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What Role Do Adults Play in Bullying?

By Sierra Black |

100330_bulle_princeexThe suicide of Phoebe Prince after she was extensively bullied by her peers at a Massachusetts high school has reverberated through the country.

Schools are examining their recess rules to control bullying. MySpace and Facebook are being freshly scrutinized with an eye to the dangers posed by peers. And yesterday, nine of the students involved in bullying Phoebe were charged with criminal offenses.

Today, Slate’s Emily Bazelon asks, “What about the adults who knew what was happening?

While no adults were charged with crimes related to Phoebe’s death, it’s clear that some knew the girl was being bullied. School officials say they had reports of bullying in the week before her suicide, and that they dealt with the students involved quickly.

The district attorney’s report says there was a three-month campaign of bullying at the school, involving at least the nine teenagers charged. Did the school administrators really only find out about it in the final days?

The D.A. also reports that some of the bullying took place on campus in front of faculty members and staff. The day she died, Phoebe was bullied in the school library in front of several students and at least one faculty member. No one reported the incident to the administration until after her suicide.

The school has assembled an anti-bullying task force, that meets with what Bazelton calls “dwindling numbers”. They’ve eschewed bringing in an outside expert to help with bullying problems. Several of the students charged in Phoebe’s death left the school after her suicide, but others were attending classes this week.

The principal, teachers and administrators have received a lot of support from their community, many of whom are appalled at the image their small town has gotten in the media after this tragedy.

But to the handful of critics, the new criminal charges are a welcome opportunity to more fully understand what happened and prevent it happening again. That means dredging up not only the reality of what the bullies did, but what the adults failed to do to stop them.

Should the school administrators and teachers have done more to help Phoebe and curb the bullying? What could they have done? How should they be held accountable now?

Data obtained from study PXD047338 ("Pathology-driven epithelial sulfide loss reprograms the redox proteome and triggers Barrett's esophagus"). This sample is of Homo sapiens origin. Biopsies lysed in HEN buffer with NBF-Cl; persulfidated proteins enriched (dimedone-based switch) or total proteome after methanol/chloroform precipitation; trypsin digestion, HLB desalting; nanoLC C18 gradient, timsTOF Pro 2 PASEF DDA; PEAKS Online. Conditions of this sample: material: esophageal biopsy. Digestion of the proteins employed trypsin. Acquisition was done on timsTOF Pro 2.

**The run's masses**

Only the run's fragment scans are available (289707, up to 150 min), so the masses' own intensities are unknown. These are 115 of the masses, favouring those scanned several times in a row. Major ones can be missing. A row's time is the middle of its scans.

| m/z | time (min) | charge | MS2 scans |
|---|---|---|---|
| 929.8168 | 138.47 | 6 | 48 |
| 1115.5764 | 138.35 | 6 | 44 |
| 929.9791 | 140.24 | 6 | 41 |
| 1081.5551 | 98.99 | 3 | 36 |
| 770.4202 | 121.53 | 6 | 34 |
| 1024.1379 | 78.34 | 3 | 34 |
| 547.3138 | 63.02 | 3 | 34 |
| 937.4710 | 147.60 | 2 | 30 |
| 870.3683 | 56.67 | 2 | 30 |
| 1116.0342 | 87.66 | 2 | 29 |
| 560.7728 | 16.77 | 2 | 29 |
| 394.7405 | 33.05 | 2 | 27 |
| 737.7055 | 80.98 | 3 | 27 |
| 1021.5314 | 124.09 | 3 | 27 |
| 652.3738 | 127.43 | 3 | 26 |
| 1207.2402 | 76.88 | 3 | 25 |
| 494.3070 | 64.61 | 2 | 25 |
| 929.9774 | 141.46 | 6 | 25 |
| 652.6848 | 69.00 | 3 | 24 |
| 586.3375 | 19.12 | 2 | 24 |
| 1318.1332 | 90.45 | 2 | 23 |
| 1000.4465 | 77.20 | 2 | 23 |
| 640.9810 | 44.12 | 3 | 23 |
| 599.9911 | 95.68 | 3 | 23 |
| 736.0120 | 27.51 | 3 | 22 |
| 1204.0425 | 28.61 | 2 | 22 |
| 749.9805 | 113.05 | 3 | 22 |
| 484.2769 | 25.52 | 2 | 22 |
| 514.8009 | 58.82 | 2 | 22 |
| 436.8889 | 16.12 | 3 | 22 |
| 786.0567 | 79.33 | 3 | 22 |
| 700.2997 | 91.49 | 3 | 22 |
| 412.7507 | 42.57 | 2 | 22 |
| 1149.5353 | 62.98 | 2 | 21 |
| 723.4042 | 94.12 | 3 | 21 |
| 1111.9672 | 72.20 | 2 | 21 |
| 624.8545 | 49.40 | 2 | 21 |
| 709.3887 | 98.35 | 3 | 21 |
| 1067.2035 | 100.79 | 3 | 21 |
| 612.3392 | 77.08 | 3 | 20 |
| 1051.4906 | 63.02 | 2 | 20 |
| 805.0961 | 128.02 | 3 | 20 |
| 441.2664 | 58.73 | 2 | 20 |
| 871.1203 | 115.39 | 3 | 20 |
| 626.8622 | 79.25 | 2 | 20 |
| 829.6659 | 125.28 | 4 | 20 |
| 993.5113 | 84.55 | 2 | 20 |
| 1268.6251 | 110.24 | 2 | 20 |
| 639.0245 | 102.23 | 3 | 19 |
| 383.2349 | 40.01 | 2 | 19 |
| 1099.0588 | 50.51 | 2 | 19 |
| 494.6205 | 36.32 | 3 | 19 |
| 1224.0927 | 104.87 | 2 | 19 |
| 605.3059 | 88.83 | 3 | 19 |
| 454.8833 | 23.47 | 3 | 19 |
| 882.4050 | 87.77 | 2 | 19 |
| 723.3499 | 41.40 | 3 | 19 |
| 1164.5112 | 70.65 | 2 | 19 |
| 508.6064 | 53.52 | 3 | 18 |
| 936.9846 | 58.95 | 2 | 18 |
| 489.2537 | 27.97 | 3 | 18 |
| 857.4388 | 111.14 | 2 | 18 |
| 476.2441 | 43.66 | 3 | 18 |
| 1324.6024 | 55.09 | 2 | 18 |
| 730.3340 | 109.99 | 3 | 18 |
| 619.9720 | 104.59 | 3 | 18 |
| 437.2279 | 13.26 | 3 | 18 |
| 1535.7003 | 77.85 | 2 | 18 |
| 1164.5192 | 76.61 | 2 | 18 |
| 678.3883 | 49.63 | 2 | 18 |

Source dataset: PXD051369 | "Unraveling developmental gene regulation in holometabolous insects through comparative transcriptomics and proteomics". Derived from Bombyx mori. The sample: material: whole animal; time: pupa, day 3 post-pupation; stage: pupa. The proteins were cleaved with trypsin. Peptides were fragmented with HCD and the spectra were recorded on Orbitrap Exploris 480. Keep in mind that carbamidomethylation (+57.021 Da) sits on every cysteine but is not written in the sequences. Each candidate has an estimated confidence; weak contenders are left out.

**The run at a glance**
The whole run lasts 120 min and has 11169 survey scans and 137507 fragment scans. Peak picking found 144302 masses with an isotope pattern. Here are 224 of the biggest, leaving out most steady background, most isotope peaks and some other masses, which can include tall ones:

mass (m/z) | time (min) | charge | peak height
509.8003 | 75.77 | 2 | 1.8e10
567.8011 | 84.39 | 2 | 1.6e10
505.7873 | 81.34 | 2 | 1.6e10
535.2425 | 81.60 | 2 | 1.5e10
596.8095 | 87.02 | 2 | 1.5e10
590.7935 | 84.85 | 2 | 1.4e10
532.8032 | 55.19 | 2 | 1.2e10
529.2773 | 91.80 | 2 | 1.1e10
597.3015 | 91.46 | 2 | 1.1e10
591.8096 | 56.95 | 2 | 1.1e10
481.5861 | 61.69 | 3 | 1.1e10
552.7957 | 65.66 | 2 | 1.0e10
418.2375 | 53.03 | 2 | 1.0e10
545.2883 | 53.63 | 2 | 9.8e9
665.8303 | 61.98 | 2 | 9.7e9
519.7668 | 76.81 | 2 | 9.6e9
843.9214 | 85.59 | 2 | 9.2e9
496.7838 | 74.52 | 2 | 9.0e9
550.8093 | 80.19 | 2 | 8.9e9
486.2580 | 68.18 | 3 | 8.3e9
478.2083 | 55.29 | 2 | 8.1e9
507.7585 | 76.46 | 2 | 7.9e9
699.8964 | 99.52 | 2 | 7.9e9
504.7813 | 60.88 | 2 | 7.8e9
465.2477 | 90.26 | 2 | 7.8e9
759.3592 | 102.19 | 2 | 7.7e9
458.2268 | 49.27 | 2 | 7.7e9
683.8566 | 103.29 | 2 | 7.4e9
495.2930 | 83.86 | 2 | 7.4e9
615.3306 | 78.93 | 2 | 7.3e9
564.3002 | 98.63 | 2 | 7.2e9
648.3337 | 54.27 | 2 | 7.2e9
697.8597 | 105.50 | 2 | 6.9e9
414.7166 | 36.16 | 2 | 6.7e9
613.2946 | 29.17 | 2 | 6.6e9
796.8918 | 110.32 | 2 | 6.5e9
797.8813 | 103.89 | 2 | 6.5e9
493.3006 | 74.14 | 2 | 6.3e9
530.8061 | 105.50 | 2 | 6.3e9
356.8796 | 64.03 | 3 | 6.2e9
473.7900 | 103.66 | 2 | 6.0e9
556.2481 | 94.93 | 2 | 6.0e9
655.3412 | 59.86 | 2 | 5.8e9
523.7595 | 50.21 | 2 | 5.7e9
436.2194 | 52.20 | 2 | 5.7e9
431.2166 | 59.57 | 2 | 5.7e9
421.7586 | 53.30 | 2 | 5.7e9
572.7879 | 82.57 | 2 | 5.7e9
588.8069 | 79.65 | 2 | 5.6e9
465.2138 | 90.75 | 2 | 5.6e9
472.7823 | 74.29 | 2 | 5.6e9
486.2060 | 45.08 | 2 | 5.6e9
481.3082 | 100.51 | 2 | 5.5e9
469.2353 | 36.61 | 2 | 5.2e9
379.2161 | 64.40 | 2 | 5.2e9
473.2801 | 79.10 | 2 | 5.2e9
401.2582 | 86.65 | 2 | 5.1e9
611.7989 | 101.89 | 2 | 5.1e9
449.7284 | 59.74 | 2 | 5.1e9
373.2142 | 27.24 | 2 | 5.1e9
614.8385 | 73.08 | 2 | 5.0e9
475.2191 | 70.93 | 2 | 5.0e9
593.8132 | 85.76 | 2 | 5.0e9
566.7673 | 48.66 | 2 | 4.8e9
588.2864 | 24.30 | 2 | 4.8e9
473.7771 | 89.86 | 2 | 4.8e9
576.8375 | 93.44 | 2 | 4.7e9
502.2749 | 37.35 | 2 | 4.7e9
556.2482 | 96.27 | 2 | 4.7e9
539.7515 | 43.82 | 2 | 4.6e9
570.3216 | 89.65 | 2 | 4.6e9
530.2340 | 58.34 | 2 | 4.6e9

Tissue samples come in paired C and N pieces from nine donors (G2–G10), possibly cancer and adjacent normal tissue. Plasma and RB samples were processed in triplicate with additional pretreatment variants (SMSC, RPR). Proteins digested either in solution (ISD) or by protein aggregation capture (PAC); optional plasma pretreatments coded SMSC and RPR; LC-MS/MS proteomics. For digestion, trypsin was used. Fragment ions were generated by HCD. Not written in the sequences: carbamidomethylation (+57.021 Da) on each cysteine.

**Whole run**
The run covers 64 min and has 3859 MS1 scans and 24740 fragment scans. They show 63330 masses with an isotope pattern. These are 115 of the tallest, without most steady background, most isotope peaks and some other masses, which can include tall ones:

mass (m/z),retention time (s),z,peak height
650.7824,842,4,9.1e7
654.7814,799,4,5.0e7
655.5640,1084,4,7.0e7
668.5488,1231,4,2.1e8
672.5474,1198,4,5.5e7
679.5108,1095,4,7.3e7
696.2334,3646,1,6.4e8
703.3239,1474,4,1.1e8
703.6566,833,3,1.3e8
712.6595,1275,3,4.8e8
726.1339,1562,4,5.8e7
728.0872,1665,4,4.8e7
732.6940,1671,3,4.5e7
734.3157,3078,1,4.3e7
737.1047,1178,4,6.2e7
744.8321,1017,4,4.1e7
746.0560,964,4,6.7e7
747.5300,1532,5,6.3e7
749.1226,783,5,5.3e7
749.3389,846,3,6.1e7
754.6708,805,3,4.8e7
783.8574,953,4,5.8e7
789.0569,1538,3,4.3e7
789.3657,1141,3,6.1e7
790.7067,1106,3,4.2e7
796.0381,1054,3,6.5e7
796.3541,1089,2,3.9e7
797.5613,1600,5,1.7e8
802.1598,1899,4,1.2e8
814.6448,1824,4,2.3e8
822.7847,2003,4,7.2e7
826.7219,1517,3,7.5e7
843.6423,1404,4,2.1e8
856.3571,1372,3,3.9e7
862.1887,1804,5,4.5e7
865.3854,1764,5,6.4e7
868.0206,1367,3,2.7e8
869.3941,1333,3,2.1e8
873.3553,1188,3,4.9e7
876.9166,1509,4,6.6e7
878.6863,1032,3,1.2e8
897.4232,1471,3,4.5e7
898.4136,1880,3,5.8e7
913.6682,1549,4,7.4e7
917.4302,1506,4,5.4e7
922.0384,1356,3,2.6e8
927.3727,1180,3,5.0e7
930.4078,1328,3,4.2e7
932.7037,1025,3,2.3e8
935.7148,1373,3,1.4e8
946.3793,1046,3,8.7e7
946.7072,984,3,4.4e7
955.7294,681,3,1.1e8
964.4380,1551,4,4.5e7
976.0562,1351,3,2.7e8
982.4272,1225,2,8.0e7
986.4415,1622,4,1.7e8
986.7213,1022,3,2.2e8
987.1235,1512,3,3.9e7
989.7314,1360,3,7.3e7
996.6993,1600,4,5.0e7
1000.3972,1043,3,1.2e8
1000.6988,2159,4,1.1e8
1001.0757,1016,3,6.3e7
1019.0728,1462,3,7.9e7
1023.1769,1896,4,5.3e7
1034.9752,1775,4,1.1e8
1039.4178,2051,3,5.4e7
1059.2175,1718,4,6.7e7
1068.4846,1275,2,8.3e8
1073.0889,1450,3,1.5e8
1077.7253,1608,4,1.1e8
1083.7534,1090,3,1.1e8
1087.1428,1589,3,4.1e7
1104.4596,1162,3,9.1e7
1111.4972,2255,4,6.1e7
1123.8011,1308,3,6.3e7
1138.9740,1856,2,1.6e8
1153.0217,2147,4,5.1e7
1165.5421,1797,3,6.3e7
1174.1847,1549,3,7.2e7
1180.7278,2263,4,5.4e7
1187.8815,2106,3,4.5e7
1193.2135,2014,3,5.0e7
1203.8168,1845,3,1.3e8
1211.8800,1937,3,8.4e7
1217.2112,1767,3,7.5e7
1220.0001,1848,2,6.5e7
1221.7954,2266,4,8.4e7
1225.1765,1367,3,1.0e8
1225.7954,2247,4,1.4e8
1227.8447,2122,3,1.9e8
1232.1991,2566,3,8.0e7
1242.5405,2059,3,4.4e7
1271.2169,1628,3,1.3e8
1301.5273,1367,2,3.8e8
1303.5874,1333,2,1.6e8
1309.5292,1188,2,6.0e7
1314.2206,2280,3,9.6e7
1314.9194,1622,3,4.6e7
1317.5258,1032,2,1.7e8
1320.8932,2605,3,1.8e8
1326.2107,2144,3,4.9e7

Here are some great tips on how to tell if your kid is being bullied.

Photo: Slate

More by Sierra Black:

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Did You Really Call That Kid A D-bag?

The End of Play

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About Sierra Black


Sierra Black

Sierra Black lives, writes and raises her kids in the Boston area. She loves irreverence, hates housework and wants to be a writer and mom when she grows up. Read bio and latest posts → Read Sierra's latest posts →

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0 thoughts on “What Role Do Adults Play in Bullying?

  1. jim_p says:

    If my experience growing up is anything to go by, the grownups aren’t bothered by this sort of thing unless it inconveniences them directly. Disrupt a class, and they’ll deal with it. Disrupt another student’s life, meh…

  2. [...] and all adults need to take charge and protect our kids.   I can’t bear the thought of another Phoebe [...]

  3. Susan says:

    Comments: I think it is sad if parents know what is happening. You have to take these things seriously. If it were my child, I’d be knocking on those kids parents doors and we work this out as mature adults. To many times these kids are become bully’s because 1. we don’t discipline these kids for wrong doing, we’re scared we’ll get in trouble if we whip those behinds. 2. Dr’s are to easy to put these young kids who already don’t know how to handle stress or life, we give them medicine to cope with things. Hello… you don’t give a drunk more liquor you try and sober that person up. I just don’t understand what is happening with these kids. I was bullied in school but knew how to handle it. These kids can’t handle it if they are given medication to basically shut them up. I pray for this family and others that are dealing with this that they find comfort in knowing hopefully we can put an end to this sad situation so another child don’t have to take their life for some kid that reaching out the wrong way.

  4. [...] But what should we do? A few weeks ago the D.A. investigating Prince’s death indicted 9 of the students who bullied her on an array of charges ranging from civil rights violations to statutatory rape. Ever since, questions have been swirling about what responsibility the adults involved bore. [...]

  5. Michelle Smith says:

    Bullying is a common part of life for young people, but the emotional distress that comes from it often leads victims to think about suicide an option two to nine times more likely to be considered by bully victims, according to studies by Yale University. As a parent the most important thing is my child’s safety. This blog covers how a mother is dealing with a heartbreaking experience and how you can better protect your kids. This is the link:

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